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Martin Kippenberger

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Martin Kippenberger

*  1953 Dortmund
† 1997 Wien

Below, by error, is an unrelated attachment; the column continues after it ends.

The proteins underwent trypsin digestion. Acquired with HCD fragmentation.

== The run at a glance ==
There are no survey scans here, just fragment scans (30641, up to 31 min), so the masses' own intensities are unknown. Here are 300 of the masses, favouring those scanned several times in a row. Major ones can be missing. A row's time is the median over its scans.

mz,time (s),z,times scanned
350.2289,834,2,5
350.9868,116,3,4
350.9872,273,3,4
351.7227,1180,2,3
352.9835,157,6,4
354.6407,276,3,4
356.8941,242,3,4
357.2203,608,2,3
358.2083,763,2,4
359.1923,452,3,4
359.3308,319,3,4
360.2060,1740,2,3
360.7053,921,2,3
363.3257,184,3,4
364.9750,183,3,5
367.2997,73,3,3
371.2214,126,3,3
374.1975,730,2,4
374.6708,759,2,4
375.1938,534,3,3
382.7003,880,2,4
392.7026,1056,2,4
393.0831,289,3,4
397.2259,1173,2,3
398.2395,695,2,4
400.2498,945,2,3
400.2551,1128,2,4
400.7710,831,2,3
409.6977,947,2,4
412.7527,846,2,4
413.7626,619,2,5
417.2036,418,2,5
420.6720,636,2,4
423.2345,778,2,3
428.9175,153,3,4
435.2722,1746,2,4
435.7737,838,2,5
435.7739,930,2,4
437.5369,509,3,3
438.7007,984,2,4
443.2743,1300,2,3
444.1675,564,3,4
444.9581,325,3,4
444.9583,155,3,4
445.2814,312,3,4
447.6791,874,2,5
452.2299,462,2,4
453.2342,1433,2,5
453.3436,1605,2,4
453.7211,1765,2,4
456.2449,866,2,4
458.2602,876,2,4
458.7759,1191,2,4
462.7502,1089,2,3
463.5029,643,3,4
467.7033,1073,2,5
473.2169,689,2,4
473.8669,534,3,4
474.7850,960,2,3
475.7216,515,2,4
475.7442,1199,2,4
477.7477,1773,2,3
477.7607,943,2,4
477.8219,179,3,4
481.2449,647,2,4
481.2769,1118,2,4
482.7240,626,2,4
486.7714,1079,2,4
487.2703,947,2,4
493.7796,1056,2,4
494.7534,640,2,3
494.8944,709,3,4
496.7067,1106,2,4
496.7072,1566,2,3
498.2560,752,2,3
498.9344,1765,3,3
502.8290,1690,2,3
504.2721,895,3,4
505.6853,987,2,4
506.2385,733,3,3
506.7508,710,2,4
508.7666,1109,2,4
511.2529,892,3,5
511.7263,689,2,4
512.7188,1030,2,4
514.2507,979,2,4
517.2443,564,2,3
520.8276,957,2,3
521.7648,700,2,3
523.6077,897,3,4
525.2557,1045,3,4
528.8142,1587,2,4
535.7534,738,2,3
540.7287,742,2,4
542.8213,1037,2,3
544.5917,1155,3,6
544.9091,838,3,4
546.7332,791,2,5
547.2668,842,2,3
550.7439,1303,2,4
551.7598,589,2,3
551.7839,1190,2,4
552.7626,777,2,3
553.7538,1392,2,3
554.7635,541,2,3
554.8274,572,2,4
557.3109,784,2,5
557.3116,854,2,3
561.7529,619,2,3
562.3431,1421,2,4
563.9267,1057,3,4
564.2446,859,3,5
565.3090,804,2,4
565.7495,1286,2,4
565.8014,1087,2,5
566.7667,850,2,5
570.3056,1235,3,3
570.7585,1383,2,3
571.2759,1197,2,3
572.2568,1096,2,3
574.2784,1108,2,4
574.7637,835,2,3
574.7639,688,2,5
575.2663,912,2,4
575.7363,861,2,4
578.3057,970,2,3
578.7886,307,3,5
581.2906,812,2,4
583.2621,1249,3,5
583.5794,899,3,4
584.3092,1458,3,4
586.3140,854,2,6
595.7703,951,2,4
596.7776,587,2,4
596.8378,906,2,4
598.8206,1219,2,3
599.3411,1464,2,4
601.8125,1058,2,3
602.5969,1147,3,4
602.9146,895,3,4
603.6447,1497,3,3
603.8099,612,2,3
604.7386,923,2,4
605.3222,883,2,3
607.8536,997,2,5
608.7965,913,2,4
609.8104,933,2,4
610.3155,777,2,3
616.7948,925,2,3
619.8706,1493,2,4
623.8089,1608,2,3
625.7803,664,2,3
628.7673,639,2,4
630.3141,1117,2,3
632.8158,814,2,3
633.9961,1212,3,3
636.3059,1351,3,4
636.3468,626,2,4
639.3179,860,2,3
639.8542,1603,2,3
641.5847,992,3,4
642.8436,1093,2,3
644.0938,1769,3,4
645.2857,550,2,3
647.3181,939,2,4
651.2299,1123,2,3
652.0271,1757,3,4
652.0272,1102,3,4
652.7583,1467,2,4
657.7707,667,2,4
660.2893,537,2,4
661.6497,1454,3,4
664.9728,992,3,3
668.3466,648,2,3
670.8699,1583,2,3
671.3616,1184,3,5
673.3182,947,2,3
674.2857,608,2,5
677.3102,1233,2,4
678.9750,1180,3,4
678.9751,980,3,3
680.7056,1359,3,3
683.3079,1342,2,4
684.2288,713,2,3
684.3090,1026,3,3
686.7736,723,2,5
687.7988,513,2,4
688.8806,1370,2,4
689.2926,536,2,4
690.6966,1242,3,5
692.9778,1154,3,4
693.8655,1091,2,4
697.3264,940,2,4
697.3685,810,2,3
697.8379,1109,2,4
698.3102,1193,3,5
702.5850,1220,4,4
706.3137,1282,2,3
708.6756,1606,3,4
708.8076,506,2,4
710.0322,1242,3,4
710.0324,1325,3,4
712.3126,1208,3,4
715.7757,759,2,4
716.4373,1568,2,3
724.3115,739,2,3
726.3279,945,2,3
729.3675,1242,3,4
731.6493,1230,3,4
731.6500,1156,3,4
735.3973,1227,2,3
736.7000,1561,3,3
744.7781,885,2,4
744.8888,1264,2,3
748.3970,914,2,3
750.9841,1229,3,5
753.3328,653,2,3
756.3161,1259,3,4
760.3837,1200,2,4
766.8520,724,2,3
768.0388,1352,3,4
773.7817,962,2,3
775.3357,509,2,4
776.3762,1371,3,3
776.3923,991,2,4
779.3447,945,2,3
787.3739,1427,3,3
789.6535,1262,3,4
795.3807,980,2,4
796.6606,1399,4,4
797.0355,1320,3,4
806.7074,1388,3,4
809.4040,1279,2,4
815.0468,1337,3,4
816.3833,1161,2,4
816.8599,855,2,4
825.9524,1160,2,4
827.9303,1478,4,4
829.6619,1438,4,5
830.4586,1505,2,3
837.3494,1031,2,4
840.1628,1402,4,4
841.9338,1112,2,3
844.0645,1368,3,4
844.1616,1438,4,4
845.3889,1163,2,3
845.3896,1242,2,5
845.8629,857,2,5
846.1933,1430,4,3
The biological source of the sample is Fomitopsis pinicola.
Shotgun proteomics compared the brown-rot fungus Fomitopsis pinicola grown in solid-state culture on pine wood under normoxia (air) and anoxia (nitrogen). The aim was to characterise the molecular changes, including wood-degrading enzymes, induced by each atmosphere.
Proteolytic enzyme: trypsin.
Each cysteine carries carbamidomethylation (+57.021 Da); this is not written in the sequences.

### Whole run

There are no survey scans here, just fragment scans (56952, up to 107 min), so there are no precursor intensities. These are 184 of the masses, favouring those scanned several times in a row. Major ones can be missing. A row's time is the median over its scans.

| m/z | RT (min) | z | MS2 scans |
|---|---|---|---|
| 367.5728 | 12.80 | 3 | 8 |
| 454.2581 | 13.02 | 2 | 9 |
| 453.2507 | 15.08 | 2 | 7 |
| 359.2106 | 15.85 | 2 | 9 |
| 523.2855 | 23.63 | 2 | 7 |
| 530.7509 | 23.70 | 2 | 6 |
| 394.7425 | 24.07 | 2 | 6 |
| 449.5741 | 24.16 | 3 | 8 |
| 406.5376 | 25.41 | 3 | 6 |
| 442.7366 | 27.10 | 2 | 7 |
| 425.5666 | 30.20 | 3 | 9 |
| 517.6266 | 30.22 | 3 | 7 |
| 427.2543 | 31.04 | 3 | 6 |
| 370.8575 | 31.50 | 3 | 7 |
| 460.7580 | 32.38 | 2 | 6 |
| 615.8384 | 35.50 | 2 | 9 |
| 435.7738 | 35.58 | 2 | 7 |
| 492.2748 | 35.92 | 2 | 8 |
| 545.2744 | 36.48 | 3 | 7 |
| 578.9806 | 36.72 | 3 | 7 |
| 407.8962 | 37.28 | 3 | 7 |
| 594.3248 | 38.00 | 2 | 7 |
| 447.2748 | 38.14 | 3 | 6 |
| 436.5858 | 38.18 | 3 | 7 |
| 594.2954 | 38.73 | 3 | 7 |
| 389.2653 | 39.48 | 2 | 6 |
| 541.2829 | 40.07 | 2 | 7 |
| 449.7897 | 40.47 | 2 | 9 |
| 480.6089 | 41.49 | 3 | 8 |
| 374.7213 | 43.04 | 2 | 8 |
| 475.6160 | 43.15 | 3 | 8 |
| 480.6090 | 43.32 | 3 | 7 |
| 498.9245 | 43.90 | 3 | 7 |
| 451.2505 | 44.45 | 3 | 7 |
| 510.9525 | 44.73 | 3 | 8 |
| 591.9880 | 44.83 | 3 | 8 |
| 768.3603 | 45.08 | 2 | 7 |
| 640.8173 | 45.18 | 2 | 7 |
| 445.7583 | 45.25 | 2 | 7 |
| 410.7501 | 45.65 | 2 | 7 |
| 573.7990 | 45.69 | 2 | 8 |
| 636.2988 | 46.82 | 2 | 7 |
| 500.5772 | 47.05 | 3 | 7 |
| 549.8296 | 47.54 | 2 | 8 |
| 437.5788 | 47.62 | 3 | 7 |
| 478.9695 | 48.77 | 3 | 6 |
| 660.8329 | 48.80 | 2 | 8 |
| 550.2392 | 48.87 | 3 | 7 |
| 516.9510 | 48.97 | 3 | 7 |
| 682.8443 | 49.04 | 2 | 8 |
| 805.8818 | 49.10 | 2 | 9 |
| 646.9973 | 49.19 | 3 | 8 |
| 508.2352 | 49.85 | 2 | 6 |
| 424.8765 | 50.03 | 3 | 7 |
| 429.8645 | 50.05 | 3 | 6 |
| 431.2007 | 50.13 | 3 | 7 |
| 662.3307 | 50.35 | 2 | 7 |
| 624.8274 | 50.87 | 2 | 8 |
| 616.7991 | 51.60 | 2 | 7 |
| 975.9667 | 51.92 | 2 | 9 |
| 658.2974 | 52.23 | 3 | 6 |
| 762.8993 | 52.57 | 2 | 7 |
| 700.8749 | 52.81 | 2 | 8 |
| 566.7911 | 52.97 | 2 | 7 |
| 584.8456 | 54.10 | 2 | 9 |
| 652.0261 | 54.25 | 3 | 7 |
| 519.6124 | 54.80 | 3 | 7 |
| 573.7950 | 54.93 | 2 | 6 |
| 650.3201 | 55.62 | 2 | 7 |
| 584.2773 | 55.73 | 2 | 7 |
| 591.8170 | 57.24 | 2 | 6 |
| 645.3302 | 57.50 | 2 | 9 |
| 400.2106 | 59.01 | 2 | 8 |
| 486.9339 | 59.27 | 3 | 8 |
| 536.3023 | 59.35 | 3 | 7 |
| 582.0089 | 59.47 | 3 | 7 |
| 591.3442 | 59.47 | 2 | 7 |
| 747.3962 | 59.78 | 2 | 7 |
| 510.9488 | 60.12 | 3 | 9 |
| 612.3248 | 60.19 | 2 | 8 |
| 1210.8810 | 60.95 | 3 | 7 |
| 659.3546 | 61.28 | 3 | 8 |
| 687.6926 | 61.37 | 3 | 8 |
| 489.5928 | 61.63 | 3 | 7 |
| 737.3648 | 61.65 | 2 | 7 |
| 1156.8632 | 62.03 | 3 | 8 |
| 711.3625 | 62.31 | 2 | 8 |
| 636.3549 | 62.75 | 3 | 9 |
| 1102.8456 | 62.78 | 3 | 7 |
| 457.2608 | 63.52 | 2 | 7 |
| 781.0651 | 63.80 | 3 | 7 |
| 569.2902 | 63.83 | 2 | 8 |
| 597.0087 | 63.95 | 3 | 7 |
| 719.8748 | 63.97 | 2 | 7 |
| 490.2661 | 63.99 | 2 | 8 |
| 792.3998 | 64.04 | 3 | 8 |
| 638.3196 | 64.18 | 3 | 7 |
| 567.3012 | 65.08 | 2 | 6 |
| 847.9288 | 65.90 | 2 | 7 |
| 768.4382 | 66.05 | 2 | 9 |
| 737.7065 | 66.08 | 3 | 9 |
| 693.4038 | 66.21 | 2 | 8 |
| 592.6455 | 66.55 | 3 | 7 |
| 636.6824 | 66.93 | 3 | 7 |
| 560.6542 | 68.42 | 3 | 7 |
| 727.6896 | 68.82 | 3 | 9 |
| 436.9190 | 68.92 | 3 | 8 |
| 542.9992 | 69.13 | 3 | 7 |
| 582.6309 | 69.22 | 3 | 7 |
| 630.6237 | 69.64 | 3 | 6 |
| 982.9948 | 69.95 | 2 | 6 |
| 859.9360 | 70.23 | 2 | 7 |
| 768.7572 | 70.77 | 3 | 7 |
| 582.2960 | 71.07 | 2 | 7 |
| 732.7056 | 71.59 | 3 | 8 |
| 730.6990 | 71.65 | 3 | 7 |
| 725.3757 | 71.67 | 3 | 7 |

Martin Kippenberger was one of the most versatile and prolific post-war German artists. Exuberantly energetic, he produced an enormous and variegated œuvre, ranging from painting, prints and sculpture to Installation and Happening. He was engaged in almost all aspects of art, being actively involved in organising exhibitions, and worked in publishing between the 1970s and his untimely death. His chief concern was questioning the assumptions of society at large and the art scene in particular while plumbing the possibilities that might remain for contemporary art. Assuming an intentional amateurishness, he attacked the art industry in provocatively trite or ironical pictorial inventions, which could on occasion be deliberately tasteless, and in nonsense texts. He was never squeamish about overstepping the bounds of good taste. Martin Kippenberger grew up in a cultured, art-loving family. After doing badly at school and dropping out of an apprenticeship as a decorator, he began to study painting at the Hamburg Art Academy in 1972. Kippenberger embarked on his first large-scale art project in 1976 while spending a year in Florence and it was followed by a catalogue in 1977. In 1978 Kippenberger moved to Berlin, where he founded 'Kippenbergers Büro' with Gisela Capitain and managed Club SO 36. In the course of organising exhibitions and concerts, Kippenberger began to buy work by contemporaries and met Max Hetzler, who would become his agent. In the 1980s Kippenberger produced many of his own works and had his first large-scale exhibition at a museum in Darmstadt in 1986: 'Miete Strom Gas' ['Rent Electricity Gas']. He also collaborated with Albert Oehlen, Werner Büttner and Georg Herold on joint projects. In 1990 Kippenberger was a visiting professor at the Städelschule in Frankfurt and taught at the Gesamthochschule Kassel in 1992. A large-scale, long-term project that would keep him busy for the rest of his life was the realisation of a world-wide underground railway, for which he designed and built an entrance in Syros, Greece, in 1993, another in Dawson City, Canada, in 1995 and a third in 1997 at the Leipzig Trade Fair. It was posthumously supplemented that same year by a ventilation shaft executed after his plans in Münster and a portable entrance at documenta X in Kassel.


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